Laura Webb, Program Specialist
It’s the penultimate month of our NEH grant project! Time sure flies, doesn’t it? Since July, I’ve completed editing over 13,800 object, archival, photographic, and library records. That’s right – the editing phase is now DONE! Whohoo!
So what’s next? From now until the end of the year, I’ll be reviewing the user interface of our online collections portal, and also (more excitingly) photographing objects in our exhibits and collections storage. As you might guess, adding photos of everything in our collection is a much larger project than can be completed on our current timeline—instead, I’ll be tackling my to-do list strategically.
To better understand how I’ll go about this, let’s think about why visually documenting artifacts is important. Some reasons are fairly obvious—there’s a reason “a picture is worth a thousand words” is a cliché, after all! But, assuming an object has already been photographed once, does it really need to have its picture taken again? Yes! Why? Well, let’s compare them to family photos. You wouldn’t say one photo of your kid is all you need, right? While inanimate objects aren’t going to grow up, go through puberty, and leave home, they can still (and often do) change over time, and these changes are important to document. The technology we use to document them can change and improve over time, too! (Just think of the difference in image quality between an early 2000s point-and-shoot camera and a current DSLR camera!)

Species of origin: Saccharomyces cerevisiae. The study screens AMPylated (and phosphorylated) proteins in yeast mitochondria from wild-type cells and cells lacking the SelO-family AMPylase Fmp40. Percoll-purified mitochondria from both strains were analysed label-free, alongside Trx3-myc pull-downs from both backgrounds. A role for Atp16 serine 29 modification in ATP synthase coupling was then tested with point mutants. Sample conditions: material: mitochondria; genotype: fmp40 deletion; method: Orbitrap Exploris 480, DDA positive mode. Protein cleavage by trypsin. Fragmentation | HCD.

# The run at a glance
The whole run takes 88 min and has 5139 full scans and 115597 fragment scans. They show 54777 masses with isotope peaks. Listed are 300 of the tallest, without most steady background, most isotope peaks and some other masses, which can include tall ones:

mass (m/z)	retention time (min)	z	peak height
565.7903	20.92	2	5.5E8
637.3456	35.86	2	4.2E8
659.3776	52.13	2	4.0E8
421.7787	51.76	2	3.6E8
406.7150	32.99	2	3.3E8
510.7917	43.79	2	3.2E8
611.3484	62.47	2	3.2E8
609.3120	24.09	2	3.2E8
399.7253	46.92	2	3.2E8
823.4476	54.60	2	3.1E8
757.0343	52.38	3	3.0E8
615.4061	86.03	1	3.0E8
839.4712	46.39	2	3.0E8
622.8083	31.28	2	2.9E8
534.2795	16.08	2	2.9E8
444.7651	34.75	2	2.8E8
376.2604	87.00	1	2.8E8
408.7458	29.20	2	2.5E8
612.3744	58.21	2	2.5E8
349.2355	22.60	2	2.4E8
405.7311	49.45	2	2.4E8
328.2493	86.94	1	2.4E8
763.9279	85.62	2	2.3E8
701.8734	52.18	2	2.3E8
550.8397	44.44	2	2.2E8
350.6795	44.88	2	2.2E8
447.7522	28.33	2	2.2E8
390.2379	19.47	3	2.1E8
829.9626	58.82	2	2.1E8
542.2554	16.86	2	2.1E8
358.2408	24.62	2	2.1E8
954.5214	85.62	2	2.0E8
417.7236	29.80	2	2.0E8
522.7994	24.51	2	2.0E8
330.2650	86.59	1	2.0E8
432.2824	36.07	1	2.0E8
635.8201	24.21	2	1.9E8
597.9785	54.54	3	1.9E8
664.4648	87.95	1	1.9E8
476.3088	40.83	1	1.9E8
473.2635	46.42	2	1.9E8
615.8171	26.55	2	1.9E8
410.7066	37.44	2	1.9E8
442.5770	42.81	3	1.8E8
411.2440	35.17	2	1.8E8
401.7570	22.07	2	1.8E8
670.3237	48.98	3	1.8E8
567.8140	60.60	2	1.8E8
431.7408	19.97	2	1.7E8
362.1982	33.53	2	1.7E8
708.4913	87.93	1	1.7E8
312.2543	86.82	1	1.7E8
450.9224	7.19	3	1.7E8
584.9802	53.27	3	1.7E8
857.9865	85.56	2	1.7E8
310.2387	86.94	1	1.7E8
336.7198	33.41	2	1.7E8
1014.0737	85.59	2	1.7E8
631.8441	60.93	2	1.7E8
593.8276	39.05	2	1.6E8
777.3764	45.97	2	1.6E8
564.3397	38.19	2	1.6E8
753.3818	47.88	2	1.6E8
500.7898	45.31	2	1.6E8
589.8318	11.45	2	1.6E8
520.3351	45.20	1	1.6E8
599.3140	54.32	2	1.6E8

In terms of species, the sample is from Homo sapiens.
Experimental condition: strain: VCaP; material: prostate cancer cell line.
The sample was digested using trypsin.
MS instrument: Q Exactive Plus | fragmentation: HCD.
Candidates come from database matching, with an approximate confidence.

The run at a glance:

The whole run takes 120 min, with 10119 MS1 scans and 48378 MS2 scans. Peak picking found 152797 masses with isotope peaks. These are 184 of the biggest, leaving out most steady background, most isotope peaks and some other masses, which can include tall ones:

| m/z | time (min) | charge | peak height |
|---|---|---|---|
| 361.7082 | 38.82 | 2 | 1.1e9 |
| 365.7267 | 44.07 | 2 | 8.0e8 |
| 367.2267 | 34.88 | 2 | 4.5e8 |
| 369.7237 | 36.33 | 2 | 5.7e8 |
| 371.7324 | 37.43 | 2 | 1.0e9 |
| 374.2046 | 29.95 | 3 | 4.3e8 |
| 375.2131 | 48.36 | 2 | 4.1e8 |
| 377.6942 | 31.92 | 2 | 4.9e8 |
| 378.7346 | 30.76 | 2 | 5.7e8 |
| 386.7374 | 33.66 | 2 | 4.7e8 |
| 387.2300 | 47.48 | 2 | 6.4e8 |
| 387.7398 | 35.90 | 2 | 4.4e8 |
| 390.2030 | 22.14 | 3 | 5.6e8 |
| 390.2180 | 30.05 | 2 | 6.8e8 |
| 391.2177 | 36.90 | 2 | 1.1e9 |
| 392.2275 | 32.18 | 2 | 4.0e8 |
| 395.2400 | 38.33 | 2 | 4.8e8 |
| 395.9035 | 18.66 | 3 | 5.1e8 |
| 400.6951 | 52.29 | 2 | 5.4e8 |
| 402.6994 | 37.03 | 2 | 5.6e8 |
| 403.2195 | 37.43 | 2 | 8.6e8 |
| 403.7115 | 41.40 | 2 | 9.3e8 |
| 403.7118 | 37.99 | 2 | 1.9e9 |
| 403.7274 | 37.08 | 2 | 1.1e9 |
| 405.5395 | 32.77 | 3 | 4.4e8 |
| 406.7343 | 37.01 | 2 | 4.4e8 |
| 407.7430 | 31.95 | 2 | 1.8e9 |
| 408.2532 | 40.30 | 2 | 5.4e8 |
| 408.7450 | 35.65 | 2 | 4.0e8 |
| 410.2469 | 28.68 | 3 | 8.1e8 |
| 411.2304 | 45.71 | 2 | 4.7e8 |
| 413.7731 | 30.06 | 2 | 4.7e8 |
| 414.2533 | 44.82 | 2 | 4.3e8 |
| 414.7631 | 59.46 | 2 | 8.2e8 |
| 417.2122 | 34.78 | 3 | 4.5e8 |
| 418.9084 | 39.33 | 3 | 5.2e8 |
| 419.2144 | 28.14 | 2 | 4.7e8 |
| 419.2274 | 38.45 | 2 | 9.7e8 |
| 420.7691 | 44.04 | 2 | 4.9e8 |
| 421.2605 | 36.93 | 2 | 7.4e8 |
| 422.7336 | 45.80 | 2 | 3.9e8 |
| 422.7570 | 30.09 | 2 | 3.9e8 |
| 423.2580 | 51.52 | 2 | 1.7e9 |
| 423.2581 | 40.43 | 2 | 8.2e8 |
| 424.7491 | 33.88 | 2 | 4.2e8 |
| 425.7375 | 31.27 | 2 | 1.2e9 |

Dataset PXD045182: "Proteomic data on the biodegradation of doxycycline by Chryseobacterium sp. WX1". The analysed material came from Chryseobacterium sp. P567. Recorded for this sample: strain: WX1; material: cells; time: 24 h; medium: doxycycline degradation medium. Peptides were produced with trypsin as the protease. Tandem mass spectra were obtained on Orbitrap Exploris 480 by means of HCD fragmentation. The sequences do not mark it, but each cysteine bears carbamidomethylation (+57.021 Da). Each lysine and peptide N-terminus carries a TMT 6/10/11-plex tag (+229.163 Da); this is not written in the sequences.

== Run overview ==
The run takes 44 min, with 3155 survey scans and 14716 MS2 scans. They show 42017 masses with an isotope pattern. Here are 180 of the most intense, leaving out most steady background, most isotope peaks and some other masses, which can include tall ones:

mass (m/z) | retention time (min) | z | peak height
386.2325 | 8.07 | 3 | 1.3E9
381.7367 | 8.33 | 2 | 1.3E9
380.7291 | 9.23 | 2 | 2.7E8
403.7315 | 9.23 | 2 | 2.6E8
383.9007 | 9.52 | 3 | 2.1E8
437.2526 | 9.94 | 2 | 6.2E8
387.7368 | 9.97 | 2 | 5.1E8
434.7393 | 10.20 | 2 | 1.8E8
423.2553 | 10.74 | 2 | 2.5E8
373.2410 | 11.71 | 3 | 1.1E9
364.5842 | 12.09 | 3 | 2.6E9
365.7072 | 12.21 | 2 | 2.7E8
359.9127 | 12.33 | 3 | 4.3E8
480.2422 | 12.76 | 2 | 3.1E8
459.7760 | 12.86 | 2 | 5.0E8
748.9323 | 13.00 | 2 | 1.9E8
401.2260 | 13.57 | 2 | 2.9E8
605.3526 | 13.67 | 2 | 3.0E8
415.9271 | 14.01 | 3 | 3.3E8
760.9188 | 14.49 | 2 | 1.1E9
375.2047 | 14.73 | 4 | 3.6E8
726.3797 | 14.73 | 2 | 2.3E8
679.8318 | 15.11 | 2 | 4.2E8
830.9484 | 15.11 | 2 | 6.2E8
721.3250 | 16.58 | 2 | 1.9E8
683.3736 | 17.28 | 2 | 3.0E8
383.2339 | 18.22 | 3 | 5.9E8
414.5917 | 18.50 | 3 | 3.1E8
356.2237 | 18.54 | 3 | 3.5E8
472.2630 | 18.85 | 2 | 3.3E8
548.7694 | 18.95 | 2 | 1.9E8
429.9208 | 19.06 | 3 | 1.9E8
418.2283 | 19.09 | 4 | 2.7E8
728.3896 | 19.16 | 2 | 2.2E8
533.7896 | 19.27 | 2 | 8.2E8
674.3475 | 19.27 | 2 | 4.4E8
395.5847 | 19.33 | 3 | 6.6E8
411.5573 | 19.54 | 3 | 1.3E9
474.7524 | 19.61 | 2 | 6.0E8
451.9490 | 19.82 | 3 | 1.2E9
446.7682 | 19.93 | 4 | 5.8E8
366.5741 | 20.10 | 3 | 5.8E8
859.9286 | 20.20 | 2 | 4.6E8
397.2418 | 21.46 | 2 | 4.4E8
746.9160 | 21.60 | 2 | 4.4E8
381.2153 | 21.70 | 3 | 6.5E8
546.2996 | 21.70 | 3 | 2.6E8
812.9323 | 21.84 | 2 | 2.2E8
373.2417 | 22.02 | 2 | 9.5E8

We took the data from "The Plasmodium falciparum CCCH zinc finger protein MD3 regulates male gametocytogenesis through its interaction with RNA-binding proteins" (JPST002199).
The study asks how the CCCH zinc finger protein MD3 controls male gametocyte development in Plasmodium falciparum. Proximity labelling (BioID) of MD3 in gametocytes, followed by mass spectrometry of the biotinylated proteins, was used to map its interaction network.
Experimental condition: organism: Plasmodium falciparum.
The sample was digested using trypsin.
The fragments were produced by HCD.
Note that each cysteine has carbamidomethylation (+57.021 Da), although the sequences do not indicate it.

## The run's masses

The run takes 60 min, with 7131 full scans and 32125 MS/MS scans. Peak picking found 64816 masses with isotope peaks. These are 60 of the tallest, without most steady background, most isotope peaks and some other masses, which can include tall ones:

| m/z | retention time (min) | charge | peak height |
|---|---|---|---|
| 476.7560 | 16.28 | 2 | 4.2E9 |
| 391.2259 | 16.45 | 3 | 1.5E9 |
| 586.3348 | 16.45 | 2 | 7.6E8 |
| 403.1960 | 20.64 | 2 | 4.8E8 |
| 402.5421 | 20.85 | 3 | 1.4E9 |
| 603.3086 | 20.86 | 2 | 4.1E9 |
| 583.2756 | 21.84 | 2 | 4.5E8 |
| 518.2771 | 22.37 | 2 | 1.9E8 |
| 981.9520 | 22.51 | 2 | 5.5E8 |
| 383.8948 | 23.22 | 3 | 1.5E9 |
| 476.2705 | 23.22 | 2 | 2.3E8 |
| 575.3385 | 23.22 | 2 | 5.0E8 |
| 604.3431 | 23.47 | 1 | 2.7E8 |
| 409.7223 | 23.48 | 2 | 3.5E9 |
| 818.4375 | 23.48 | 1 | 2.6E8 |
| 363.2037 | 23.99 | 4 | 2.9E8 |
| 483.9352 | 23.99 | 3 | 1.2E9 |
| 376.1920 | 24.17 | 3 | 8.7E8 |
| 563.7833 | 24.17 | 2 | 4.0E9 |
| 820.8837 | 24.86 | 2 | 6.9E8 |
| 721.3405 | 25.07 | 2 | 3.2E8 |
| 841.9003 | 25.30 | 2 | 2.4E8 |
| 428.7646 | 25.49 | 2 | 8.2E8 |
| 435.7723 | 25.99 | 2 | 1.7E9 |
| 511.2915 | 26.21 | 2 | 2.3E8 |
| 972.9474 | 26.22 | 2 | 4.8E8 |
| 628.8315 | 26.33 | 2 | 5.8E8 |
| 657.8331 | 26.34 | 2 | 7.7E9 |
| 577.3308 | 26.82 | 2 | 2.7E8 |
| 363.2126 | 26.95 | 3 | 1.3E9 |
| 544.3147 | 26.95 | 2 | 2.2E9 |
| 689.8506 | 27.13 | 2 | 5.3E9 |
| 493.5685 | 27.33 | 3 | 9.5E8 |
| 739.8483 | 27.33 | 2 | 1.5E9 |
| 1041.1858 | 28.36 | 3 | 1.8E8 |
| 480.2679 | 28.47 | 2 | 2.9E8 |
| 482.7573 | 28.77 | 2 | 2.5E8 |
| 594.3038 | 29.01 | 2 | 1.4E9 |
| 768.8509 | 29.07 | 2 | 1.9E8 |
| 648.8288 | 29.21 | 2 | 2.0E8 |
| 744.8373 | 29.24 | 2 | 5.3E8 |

Let’s study some examples. How might an object change over time? For us, a major factor is an object’s condition, whether good or bad. Sometimes objects are repaired, conserved, or restored, and it’s important to document both the “before” and the “after” of these processes. Also, unfortunately, sometimes objects are damaged – which can happen gradually (if kept in improper conditions) or suddenly (if improperly handled). Such is the case for the item below – a hand-thrown stoneware pitcher. I’ll let the notes on file do the explaining.
“Item was broken in 2014 by guest who claimed to be an expert potter, and therefore exempt from restrictions against touching. They quickly left and never gave a name. It now exists in multiple pieces.”
Yikes! Good thing we had a photograph of the item before it was broken, right?
Here’s another example – this time, an item that we currently have only one photograph of on file. This pretty-in-pink silk neckerchief is lovely, but its current image doesn’t do it justice. The lighting is poor, which both affects the apparent hue and the visible detail. In addition, the neckerchief is crumpled, and you can’t see the entire object at once.
Here’s one more example. This gorgeous blanket chest is currently on loan at the Speed Museum in Louisville, Kentucky (go tell it we said hello!). Compare the older, black-and-white image on the left to the most current photo on the right. While black-and-white images are helpful for noticing subtle, contrasting details that can get lost in a color image (like woodgrain or dovetail joints), the color image better represents the chest’s finish, and can also help with identifying the type of wood used.
As I’m photographing objects in the next six weeks, I will be taking color images in as high quality as possible, and taking multiple shots of each item to show different angles and details. I’ll also be focusing first on items that are currently on exhibit, to make sure we have good records of our most vulnerable artifacts. If you see a photographer in one of our exhibits working from a strange angle, it’s probably me – come say hi!